Cross-posted from the Billings Gazette
BILLINGS, MT — (Jan. 28, 2011) Riverside Middle School students came to campus dressed in style on Friday.
The Billings seventh- and eighth-graders wore baseball caps and knitted hats, a faux fedora, a gold tiara, a large sombrero and even a hat with a propeller on top.
About 200 students took advantage of the exception to the no-hats rule to raise money.
Members of the Riverside Builders Club organized “Hats for Hay” to collect money to help feed the hundreds of malnourished horses on the Leachman Cattle Co. ranch. By 8:30 a.m., club members had collected $200.
– Written by SUSAN OLP. Read more >>
The Billings Gazette also reported:
On Friday, the Yellowstone County Attorney’s Office filed five primary and five alternative counts of misdemeanor animal cruelty against Leachman. He is scheduled to appear in Justice Court on Friday at 3:15 p.m. and faces five years in prison and a $5,000 fine if convicted on all counts. The charges could be upgraded to a felony later, County Attorney Scott Twito said.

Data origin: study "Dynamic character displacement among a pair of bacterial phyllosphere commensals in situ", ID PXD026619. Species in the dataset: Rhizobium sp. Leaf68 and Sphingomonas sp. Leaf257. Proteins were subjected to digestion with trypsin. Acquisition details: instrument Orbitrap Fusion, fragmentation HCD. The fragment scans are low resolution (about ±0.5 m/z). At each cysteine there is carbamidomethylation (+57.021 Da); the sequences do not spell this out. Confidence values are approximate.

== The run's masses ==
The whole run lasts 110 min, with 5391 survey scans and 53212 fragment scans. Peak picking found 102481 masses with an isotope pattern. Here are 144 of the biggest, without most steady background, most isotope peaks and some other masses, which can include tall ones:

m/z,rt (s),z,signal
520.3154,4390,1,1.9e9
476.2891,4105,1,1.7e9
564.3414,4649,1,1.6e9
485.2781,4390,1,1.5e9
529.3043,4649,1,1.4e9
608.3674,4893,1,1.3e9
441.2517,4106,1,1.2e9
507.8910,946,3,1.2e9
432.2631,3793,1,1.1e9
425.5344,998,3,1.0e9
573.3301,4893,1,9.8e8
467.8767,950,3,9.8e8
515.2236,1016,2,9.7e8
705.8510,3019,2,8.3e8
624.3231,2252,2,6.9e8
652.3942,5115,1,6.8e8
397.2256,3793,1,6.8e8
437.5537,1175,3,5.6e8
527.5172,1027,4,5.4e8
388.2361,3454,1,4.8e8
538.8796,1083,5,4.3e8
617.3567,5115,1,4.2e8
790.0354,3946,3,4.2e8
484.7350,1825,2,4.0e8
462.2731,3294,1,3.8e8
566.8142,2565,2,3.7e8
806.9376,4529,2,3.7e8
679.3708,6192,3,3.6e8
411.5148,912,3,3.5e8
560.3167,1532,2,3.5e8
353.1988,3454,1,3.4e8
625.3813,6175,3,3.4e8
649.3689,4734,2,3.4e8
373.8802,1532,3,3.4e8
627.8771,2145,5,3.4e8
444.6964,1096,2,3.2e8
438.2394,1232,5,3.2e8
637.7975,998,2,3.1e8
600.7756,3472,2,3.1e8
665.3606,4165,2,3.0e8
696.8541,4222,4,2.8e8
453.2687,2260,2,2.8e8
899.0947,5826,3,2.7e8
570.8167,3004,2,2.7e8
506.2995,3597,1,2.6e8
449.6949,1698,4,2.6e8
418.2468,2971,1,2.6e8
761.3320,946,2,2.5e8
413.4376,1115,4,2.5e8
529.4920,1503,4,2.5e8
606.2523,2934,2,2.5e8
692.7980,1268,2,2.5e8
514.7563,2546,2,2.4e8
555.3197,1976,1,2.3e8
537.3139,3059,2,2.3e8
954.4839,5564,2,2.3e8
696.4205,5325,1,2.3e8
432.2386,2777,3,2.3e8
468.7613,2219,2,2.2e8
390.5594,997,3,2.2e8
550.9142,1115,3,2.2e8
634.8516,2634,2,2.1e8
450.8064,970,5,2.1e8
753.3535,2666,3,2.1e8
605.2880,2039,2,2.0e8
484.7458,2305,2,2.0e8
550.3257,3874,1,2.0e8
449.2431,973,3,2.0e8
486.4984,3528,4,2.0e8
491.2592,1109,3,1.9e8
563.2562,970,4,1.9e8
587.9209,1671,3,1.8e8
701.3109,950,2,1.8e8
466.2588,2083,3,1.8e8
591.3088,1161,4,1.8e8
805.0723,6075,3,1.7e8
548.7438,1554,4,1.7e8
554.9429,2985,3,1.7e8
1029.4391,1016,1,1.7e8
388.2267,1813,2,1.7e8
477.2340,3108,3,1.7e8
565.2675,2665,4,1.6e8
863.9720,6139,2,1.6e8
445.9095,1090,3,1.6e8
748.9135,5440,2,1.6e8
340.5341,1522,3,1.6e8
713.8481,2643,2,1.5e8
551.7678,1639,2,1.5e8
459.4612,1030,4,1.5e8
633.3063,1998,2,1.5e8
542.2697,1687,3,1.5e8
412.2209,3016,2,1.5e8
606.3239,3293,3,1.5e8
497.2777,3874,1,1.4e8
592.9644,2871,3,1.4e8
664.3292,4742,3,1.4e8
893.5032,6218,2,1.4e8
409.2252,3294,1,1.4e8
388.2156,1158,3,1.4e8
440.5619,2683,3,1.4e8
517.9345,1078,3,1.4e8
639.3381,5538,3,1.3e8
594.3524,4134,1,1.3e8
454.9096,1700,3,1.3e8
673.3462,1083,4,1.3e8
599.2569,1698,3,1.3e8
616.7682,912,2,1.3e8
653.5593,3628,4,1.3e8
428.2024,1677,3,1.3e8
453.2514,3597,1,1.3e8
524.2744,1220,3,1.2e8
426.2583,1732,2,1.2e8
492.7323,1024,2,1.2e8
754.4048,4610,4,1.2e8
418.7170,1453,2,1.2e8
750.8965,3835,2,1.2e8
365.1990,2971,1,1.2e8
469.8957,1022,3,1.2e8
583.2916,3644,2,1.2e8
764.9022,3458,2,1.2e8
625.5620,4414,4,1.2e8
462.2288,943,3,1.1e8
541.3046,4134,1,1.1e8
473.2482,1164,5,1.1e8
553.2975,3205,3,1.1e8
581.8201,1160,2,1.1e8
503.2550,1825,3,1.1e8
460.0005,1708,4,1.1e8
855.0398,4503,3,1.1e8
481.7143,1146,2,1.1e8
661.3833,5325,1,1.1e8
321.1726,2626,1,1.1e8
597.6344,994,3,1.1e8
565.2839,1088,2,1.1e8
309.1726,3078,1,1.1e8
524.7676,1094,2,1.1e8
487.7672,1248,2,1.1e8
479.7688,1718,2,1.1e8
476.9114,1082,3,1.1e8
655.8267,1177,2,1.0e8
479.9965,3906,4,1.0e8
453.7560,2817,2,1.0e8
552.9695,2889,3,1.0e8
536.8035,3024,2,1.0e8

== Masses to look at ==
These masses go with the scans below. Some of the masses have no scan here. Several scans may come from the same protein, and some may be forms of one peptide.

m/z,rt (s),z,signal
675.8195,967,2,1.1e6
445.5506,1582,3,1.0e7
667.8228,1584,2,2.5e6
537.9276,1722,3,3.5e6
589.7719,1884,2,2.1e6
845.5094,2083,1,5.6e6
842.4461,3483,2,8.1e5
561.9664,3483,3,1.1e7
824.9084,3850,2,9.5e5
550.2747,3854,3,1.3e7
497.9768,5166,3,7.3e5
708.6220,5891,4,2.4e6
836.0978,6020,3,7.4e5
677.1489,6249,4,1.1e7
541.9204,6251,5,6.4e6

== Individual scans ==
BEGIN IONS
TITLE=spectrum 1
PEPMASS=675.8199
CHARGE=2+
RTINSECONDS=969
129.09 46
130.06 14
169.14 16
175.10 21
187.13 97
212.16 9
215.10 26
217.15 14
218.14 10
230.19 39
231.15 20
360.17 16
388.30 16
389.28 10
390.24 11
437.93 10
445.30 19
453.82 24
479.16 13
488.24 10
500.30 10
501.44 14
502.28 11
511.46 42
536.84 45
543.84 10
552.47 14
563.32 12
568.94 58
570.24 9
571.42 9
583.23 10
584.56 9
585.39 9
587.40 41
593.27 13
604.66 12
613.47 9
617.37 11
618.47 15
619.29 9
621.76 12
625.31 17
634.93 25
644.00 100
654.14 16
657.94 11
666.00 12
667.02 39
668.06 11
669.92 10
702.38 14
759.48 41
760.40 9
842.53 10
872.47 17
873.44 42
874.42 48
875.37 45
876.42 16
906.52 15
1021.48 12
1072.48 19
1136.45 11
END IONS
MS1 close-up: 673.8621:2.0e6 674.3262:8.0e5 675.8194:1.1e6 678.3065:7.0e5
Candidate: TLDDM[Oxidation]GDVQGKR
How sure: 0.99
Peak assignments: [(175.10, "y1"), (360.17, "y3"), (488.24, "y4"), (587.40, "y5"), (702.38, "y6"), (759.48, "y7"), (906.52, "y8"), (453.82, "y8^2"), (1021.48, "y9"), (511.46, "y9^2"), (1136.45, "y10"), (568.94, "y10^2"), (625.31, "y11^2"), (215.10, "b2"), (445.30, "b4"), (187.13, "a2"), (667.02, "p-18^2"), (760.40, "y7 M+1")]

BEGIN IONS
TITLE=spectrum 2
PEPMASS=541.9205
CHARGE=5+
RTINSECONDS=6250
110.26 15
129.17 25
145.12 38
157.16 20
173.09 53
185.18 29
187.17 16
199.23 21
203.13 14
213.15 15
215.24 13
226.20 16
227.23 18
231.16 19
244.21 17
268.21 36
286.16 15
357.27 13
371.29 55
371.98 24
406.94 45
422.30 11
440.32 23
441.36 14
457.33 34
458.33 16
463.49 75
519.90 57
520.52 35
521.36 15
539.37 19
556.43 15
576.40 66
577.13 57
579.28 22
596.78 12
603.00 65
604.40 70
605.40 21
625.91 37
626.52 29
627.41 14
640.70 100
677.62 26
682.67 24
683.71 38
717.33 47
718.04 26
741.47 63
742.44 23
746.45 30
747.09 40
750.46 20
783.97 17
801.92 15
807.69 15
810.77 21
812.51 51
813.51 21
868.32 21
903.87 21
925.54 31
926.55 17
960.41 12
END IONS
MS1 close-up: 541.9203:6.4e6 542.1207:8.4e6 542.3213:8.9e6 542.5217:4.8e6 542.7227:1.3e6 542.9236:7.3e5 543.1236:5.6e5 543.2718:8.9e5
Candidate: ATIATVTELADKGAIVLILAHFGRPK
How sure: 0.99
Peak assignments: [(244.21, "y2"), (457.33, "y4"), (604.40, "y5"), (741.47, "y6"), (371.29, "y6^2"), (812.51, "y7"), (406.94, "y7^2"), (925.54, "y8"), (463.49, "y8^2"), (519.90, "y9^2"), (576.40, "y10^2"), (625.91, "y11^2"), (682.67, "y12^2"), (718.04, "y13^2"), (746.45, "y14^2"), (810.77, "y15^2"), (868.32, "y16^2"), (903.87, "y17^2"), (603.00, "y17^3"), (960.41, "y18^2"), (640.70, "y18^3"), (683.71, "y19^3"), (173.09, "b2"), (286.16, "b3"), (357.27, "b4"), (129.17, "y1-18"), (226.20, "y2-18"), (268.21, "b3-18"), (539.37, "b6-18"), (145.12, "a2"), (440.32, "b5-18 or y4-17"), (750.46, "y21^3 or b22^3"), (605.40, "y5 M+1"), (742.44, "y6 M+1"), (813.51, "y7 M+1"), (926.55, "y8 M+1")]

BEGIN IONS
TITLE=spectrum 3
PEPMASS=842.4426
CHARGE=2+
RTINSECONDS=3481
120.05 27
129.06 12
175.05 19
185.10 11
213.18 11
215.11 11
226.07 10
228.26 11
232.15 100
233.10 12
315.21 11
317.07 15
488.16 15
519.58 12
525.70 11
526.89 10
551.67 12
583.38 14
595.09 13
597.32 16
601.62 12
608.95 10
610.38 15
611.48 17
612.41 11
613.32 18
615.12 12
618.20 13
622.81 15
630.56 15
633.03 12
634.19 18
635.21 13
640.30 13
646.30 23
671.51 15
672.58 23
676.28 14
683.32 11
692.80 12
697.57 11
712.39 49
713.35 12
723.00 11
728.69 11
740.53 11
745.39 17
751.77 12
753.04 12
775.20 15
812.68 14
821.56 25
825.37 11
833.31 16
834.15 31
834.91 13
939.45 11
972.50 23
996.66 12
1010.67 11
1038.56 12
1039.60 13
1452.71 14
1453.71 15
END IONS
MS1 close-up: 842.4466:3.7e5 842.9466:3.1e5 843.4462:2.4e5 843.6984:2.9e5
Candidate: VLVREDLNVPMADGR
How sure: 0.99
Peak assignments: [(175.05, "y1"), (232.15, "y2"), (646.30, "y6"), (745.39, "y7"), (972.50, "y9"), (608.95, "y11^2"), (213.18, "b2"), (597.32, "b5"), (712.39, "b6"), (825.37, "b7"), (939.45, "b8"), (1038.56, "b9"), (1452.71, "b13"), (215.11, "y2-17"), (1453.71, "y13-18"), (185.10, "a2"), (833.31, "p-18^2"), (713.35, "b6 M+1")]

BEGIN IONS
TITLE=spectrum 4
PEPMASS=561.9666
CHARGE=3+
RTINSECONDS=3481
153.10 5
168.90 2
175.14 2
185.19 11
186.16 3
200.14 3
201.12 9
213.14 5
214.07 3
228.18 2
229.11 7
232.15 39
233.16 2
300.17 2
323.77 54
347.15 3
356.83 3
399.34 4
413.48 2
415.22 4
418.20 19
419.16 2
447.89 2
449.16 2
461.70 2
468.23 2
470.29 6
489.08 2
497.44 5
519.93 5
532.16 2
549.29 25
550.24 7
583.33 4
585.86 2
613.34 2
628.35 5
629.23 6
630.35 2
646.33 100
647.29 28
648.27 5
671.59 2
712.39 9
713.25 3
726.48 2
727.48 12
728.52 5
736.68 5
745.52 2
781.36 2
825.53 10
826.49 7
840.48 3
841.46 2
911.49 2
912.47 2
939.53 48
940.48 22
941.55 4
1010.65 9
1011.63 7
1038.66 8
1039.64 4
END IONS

The charges were based on five dead horses found on the ranch and on observations from Shepherd veterinarian Jeff Peila that some of the horses would starve to death soon if not fed.
Yellowstone County Sheriff’s Lt. Kent O’Donnell humanely shot two of the ailing horses Jan. 15 and three others were found dead. Wounds ranged from a severe leg cut to injuries related to marking bands to one mare Peila described as a “sack of bones.”
Leachman denied in a Dec. 4 interview with The Billings Gazette that his horses were starving and said Turk Stovall had been moving his horses around without his permission until he didn’t know where they all were. In a statement following Friday’s charges, Leachman said he expects to be vindicated.
– Written by JAN FALSTAD. Read more >>